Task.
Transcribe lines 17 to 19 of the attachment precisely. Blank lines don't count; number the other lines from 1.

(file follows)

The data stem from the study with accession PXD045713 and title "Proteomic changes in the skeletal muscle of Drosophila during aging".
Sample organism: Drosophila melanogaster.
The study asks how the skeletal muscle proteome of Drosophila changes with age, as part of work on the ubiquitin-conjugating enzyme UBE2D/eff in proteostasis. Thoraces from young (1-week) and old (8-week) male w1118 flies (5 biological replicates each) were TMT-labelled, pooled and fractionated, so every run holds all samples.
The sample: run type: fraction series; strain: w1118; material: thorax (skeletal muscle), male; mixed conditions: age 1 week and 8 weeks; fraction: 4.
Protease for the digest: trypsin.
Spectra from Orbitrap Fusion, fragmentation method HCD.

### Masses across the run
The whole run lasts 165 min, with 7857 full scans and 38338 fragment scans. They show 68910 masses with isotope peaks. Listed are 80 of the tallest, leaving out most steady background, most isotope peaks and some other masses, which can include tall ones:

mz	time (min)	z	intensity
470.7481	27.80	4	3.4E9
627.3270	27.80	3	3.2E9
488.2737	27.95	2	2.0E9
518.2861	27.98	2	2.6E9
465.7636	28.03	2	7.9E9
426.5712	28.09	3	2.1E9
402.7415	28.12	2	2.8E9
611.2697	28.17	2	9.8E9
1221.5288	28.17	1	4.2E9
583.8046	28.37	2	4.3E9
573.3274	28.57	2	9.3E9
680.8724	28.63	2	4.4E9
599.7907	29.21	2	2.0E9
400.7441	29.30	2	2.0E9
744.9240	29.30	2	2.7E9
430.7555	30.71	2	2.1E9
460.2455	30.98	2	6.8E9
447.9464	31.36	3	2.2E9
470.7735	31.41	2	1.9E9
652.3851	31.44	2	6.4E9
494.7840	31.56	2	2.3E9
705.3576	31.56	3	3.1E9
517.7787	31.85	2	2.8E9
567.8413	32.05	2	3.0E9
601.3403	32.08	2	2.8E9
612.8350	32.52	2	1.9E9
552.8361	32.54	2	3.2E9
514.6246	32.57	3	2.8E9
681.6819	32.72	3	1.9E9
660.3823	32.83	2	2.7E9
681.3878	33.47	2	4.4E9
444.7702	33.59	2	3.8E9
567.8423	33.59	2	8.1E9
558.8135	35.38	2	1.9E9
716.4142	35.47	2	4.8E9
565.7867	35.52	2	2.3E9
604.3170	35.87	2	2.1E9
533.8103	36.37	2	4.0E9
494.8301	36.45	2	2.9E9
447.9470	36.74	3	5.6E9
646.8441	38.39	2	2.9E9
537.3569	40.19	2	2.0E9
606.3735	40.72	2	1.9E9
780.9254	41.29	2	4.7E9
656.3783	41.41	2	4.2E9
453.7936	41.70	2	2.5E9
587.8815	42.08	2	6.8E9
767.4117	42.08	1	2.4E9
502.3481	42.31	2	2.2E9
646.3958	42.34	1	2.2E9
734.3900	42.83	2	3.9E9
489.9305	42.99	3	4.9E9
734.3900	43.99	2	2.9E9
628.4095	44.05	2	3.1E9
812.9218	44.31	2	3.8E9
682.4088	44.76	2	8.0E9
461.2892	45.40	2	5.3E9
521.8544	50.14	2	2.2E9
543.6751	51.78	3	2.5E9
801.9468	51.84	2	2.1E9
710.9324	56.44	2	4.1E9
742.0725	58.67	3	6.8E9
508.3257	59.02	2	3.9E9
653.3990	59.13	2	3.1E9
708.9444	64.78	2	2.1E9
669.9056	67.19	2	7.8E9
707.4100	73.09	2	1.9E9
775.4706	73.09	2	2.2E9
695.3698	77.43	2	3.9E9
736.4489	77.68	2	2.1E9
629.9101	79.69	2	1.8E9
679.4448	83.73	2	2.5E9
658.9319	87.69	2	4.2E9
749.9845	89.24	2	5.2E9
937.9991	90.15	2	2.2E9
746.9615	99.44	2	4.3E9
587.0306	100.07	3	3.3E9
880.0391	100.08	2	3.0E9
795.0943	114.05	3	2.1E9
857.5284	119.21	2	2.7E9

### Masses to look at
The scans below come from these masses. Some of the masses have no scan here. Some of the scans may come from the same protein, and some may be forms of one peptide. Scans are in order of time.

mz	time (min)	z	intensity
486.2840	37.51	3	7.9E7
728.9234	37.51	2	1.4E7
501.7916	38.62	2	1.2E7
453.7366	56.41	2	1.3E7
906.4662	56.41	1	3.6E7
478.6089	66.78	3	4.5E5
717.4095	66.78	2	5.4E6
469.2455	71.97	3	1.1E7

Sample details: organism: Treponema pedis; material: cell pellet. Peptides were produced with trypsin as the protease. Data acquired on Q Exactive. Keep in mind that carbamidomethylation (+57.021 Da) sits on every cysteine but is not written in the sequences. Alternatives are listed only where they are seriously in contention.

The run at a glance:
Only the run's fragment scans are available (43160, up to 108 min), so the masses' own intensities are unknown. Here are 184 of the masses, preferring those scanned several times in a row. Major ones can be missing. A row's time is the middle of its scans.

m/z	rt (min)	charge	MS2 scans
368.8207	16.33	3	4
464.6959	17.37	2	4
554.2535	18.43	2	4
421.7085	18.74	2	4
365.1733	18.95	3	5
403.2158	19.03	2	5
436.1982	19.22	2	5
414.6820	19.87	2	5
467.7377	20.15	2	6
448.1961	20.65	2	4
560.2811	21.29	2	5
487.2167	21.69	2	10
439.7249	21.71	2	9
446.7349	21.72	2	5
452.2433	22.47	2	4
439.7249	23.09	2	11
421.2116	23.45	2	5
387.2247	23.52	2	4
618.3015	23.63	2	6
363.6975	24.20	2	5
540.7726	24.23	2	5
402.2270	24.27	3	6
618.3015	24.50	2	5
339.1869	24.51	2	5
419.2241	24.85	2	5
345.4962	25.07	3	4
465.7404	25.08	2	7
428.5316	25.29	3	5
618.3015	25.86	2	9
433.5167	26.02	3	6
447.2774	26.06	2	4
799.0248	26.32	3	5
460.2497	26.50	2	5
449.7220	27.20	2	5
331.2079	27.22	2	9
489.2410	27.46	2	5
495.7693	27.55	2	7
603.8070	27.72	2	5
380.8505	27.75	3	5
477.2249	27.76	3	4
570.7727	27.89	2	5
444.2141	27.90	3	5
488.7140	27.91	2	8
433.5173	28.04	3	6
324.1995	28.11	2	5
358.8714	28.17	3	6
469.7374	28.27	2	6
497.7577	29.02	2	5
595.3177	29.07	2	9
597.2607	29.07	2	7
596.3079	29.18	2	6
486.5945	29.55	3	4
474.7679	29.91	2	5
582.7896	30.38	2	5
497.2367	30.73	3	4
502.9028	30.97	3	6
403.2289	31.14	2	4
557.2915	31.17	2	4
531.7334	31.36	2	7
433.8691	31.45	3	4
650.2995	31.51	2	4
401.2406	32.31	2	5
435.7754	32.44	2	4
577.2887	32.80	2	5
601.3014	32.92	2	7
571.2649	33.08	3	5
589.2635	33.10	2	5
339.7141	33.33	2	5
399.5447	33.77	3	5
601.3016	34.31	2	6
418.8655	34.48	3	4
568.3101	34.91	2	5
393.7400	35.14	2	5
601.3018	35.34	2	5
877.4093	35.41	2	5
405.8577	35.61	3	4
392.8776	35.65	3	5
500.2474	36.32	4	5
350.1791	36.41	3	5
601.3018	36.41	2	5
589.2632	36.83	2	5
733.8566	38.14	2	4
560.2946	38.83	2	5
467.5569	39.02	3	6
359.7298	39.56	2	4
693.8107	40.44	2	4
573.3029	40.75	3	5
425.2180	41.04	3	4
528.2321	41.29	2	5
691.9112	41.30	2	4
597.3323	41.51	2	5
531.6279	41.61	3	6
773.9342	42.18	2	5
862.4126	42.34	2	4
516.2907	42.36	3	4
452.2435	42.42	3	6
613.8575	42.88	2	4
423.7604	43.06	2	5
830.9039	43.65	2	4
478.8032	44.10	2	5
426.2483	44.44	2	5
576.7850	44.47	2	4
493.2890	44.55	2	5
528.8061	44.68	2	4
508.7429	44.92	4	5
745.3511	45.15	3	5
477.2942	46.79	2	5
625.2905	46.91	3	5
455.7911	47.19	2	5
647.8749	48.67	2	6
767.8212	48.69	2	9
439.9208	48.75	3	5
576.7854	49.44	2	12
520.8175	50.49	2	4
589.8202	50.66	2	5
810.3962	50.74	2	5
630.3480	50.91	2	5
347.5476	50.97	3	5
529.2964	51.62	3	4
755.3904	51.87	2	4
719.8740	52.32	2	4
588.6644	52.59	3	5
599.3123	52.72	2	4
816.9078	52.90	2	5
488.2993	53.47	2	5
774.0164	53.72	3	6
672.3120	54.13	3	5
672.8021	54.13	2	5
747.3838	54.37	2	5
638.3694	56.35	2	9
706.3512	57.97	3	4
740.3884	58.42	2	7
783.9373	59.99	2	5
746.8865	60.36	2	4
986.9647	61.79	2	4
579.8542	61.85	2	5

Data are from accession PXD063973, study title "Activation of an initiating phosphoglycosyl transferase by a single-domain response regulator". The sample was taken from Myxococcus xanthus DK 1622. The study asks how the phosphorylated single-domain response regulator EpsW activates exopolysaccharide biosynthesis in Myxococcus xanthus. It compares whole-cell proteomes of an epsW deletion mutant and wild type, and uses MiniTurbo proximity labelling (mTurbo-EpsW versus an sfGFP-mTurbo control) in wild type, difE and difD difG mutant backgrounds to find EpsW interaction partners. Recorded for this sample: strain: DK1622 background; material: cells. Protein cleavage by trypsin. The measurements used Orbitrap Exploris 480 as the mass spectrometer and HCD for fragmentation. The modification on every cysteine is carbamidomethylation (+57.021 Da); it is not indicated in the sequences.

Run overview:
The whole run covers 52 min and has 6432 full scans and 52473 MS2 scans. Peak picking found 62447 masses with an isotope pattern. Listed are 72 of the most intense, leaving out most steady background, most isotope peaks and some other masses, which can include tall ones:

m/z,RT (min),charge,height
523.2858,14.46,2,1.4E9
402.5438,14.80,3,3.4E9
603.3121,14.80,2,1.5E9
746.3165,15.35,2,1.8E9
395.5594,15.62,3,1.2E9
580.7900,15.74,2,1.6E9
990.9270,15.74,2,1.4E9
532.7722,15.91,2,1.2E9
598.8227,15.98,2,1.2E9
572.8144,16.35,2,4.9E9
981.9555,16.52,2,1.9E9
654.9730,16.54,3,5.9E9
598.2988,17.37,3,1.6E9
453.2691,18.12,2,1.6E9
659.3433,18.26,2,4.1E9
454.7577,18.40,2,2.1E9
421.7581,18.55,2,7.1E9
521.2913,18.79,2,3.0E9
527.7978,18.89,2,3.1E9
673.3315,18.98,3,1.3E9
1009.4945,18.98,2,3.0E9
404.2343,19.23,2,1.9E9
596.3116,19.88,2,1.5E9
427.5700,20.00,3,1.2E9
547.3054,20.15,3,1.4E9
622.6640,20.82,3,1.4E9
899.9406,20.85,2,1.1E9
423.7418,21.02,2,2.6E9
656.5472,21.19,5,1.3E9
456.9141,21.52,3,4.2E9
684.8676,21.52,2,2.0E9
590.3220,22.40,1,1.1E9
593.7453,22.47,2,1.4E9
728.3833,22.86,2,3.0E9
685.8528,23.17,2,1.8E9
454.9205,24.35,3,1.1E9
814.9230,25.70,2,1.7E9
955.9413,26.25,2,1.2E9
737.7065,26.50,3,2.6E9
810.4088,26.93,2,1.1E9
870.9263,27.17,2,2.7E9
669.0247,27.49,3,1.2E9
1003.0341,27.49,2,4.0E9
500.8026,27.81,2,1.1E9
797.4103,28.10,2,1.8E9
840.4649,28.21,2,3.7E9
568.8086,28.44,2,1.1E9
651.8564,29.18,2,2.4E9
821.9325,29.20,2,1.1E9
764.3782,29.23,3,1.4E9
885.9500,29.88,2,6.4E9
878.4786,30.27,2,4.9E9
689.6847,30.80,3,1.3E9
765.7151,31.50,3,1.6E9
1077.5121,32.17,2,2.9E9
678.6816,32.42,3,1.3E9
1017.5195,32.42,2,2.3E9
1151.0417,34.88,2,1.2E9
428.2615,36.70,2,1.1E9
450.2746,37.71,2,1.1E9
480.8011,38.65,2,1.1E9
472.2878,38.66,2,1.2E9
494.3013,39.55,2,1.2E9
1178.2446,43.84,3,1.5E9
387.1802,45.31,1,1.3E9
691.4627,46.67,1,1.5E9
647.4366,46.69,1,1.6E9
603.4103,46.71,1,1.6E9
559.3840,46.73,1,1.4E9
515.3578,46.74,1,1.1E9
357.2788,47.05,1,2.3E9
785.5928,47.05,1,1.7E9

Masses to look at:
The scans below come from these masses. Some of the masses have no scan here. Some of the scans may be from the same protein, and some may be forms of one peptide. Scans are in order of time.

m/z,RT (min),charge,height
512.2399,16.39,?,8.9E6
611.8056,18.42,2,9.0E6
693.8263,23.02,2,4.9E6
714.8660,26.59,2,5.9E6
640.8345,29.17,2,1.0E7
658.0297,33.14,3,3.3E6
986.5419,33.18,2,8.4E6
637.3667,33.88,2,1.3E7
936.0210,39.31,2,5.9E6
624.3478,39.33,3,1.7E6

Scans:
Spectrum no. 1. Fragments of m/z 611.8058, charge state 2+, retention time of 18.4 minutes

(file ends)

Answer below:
611.2697	28.17	2	9.8E9
1221.5288	28.17	1	4.2E9
583.8046	28.37	2	4.3E9